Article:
Friday, October 7, 2016

Adventures in Mothering

Adelaide has been begging to dye her hair for months now.  She has beautiful, golden, almost honey-colored hair (when it's brushed, anyway),

but she wanted to dye it.  And the color she wanted her hair to be was blue.

Have you seen this hair craze?  It would be hard to miss it, at least around here, as you can hardly walk into a store without seeing at least one person with pink or purple or, yes, blue streaks or layers in their hair.  Our daughter's one true heart's desire was to have completely blue hair, though; fortunately for her, Derek and I recognize that one of our primary roles as parents is to thwart her every desire and goal in life (actual words that came out of her actual mouth once, although I'm pretty sure it was in reference to my telling her she could not buy an entire family-sized package of oreos to consume alone, even if it was with her own money- I'm proud to say the dramatic, exaggerative gene runs strong through our family lines).

Daughter is learning patience, however, so she would bring up the subject of blue hair every so often, ask to wander down the Grande Aisle of Hair Dyes anytime we were at Wal-Mart together, but never got upset when we said, "Not right now," or "We need to discuss this further."

And so, last Sunday, we caved.  Adelaide bought a box of blue dye with her own funds (supplied by Grandma Lorri, so in a circuitous way this is all on you, Mom), she and I set up our temporary salon in the kitchen, and I waited for her to stop wriggling like a happy puppy so I could begin coloring her hair.

We initially agreed upon blue streaks, but the first step for this particular kit was to bleach- yes, bleach- the desired portion of hair, as this apparently makes it so that the final color is more vivid.  I didn't want to have bleach anywhere near her scalp, and I wanted to have the option to chop off any damaged portions of hair at some point in the future, so in the end we agreed to color the bottom third or so of her hair, which she was more than fine with, as it meant more blue hair overall.
When I imagine past me, the mother of one-year-old Adelaide, somehow reaching into the future and seeing this picture, she is screaming.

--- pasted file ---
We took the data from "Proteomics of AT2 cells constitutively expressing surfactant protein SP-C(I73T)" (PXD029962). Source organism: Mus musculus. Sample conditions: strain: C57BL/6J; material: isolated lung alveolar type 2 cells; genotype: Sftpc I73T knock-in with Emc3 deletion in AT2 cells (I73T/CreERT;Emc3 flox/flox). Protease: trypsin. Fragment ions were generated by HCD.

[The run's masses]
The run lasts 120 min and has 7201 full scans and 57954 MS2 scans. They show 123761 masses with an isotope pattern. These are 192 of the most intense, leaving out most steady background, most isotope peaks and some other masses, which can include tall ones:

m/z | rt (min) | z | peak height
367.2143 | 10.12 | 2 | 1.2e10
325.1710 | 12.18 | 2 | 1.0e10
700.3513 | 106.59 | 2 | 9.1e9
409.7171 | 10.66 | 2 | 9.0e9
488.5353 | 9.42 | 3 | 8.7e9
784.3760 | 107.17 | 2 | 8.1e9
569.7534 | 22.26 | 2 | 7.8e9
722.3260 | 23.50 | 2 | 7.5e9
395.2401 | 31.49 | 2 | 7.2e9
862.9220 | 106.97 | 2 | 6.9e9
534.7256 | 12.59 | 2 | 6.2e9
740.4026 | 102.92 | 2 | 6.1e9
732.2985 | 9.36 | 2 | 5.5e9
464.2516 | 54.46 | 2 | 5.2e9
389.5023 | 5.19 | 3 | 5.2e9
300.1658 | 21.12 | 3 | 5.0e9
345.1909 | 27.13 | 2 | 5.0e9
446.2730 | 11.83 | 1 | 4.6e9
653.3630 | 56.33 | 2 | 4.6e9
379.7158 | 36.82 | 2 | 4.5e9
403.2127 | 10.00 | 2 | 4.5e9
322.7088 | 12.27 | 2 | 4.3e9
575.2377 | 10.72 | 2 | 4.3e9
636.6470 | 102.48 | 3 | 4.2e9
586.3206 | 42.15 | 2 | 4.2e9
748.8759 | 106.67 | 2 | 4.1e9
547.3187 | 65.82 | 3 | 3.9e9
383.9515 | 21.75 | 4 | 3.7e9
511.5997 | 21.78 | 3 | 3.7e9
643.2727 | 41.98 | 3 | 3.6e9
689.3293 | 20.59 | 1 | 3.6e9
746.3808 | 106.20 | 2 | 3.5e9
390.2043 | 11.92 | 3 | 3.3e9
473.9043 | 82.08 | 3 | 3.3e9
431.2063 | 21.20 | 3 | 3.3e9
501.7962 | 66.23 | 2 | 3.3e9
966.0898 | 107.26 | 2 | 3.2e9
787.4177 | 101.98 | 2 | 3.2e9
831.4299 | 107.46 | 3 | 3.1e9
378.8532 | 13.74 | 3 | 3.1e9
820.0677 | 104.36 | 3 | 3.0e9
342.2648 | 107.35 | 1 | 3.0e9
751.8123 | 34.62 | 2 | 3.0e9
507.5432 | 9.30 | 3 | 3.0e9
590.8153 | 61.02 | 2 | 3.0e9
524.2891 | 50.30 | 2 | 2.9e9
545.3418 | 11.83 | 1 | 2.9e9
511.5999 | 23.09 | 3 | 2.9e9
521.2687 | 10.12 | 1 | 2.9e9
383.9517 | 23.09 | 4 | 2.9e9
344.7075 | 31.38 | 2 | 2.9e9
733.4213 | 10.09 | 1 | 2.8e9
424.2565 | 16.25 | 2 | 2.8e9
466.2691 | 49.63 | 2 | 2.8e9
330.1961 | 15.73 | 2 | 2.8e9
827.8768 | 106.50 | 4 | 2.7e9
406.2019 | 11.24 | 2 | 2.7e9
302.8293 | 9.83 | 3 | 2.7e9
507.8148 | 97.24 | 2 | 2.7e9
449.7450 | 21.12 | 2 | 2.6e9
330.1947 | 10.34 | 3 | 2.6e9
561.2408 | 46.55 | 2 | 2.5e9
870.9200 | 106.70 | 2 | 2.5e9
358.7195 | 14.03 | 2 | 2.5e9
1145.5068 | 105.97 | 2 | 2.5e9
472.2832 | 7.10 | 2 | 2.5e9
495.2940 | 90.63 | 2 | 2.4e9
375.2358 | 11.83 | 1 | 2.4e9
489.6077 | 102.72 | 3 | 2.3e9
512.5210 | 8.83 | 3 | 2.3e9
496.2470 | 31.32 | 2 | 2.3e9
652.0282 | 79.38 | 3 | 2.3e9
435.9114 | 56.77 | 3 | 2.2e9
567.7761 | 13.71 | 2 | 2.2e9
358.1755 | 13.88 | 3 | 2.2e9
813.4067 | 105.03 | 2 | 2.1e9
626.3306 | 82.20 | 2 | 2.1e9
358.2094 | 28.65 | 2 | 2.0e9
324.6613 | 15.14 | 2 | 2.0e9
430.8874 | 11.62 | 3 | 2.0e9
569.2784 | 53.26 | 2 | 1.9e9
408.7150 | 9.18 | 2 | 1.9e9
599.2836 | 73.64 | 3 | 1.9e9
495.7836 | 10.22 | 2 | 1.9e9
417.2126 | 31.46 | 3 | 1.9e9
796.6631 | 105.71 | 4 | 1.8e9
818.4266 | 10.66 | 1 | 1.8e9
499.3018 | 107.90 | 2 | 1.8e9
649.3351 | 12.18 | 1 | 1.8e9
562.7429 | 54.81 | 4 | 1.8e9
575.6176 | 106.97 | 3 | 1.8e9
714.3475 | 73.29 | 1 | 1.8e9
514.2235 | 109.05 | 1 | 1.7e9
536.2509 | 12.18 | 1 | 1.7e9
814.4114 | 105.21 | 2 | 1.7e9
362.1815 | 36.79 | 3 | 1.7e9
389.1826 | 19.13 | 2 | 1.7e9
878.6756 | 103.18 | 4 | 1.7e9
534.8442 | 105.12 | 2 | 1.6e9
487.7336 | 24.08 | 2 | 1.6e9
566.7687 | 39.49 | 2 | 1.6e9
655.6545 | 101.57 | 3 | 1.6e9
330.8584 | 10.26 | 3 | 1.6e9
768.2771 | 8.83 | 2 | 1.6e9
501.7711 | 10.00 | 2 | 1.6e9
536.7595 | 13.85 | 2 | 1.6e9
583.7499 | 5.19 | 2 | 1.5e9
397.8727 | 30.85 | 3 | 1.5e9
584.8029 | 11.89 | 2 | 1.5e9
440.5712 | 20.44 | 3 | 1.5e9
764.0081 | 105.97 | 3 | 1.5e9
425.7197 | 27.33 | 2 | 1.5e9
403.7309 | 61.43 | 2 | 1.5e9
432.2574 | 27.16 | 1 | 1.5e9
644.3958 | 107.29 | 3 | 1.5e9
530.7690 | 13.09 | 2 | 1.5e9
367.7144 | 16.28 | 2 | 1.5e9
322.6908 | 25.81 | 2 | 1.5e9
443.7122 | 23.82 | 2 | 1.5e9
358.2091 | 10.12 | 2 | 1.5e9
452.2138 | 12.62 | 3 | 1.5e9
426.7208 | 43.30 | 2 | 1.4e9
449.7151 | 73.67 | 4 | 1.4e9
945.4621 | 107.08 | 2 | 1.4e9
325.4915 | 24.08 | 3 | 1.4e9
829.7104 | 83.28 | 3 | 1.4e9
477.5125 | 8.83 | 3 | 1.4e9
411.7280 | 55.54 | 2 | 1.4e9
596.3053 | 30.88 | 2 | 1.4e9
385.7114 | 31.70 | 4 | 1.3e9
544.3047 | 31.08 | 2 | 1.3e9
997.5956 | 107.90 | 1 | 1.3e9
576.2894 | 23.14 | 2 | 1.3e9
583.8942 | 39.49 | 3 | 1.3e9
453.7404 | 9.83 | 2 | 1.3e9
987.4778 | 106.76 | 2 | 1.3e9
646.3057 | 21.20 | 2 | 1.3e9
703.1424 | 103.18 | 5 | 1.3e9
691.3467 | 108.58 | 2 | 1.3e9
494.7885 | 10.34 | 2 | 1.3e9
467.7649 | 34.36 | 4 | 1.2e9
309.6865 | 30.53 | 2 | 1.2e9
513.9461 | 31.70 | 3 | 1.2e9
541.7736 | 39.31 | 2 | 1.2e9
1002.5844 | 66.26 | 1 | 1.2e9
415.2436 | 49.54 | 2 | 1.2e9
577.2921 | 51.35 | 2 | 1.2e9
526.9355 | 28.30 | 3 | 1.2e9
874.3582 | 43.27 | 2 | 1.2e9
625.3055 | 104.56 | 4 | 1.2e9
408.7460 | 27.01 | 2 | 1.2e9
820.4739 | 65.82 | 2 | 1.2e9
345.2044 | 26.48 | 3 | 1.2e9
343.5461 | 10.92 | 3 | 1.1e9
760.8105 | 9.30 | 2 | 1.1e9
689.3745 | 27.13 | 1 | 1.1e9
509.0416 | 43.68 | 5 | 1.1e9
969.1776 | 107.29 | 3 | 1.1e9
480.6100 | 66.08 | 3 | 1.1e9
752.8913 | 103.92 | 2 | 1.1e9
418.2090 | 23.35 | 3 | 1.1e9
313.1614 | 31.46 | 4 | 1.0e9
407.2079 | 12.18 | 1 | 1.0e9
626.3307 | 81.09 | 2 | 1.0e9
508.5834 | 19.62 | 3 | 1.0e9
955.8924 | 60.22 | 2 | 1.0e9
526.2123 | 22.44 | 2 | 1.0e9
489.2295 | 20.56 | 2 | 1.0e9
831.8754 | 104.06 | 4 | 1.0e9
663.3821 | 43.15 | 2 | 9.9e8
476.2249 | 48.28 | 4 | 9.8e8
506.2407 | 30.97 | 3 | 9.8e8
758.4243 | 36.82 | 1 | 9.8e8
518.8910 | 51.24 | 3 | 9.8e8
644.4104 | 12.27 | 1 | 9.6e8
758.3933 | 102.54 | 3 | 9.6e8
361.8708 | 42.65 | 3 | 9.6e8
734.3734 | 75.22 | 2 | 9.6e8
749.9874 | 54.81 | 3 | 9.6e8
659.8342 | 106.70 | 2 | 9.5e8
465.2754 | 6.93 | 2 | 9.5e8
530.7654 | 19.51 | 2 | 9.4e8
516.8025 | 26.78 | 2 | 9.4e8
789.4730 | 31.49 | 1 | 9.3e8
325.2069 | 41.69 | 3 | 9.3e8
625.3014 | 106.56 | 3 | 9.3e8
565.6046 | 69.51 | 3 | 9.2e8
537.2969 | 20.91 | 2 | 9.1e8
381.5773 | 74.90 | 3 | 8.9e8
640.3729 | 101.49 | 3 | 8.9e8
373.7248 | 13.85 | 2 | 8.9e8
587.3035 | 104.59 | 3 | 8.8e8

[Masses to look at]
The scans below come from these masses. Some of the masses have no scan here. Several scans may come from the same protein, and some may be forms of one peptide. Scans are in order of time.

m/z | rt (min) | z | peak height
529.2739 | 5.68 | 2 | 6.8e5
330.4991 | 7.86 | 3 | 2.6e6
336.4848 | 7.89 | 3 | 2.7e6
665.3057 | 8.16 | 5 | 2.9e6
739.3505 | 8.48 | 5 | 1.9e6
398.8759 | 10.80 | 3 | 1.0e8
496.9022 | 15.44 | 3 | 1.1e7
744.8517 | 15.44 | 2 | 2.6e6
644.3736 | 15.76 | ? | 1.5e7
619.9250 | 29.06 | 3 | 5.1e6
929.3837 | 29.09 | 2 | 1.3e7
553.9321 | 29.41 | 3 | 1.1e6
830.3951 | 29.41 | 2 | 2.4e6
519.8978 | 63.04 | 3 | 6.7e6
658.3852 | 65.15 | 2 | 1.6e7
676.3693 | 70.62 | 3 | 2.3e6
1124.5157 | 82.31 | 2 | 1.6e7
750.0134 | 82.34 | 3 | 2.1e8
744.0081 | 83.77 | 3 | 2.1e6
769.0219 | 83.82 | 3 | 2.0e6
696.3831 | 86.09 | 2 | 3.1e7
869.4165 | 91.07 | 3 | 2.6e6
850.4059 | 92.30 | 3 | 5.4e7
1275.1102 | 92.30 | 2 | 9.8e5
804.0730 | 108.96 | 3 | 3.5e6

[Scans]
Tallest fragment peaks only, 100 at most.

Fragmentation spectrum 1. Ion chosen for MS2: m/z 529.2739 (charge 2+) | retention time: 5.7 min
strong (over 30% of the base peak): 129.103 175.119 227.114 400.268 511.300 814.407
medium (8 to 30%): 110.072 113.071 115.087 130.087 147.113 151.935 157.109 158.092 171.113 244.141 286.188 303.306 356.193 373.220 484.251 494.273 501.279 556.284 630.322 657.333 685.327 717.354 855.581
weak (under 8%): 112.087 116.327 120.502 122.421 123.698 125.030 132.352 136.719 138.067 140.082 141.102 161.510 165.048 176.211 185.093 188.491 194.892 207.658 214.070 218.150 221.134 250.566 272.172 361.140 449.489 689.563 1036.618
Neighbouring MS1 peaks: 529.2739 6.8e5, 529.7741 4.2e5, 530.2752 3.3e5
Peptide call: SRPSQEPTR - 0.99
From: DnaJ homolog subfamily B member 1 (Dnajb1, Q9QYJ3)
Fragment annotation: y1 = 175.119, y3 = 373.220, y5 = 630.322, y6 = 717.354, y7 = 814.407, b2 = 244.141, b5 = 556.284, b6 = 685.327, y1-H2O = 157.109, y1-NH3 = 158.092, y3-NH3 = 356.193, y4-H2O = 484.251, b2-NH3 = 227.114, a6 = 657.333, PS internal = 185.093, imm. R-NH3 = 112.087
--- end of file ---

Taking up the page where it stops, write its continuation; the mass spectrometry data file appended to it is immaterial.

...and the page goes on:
I was glad Adelaide had gotten all that patience-practice, as she certainly had to exercise it while waiting thirty minutes for the bleach (bleach!) to set in, then washing it out, then waiting another hour for the blue dye to set after application, and finally rinsing it out, which took a while in and of itself; I think we both began to believe the water was never going to run clear.

In the end, though, she's thrilled with the final product.
The color is not as uneven as this photo would have you believe.  I'm not a big hair person, but I don't suck that much.

I'm not sure how I managed to get two pictures where her hair color matches the cloth underneath it; I suppose it was inevitable as her favorite color is, shockingly, blue, and she swaths herself in the color whenever possible.

And that is how we ended up with a ten-year-old daughter with blue hair.  By doing it ourselves.  I'm pretty sure this makes us the ultimate DIYers.

Saturday, October 1, 2016

Four Things

  • This week Facebook reminded me how much I love- and have always loved- to torture our children.

Four years ago I took that picture of almost-two-year-old Caedmon, despite the fact that he was getting annoyed with the camera in my hands.  These days, if they do not want me to snap a photo, I desist and find more creative ways to irritate them.  I don't know why I so delight in these kids of ours' angry faces, but man, do I.  Look at his little face!  He's always been something of an intense creature, which probably helps explain my frequent urge to lighten the mood.  If anything, our children should leave this nest someday knowing not to take themselves too seriously.  I have no regrets.  (So far.)

  • My pumpkins are finally ripening!
I was so excited by the Long Island Cheese heirloom pumpkins that Adelaide felt the need to make fun of my gourd-inspired jubilation, as seen in the above photo.  I was tempted to respond to her mockery by saying things like, "Nobody appreciates my pumpkin-growing prowess!" or maybe "You're grounded!" but given my previously mentioned delight in poking fun at our children, I really felt like I had no place in disciplining our children for behavior they may or may not have learned from a certain Gourd Growing Queen (long may she reign).  (I am also obviously more than capable of encouraging myself in my gardening pursuits, and can withstand all manner of taunts from certain snarky daughters.)
Hello, beautiful pumpkin plant curlicue-thing!

  • My trail half marathon is three weeks from today.  This means that this morning was one of my last long runs of the year, which makes me holler "HAL-LE-LU-JAH" because, as seen in this rare early morning picture of me... 
... I'm not much of a morning person.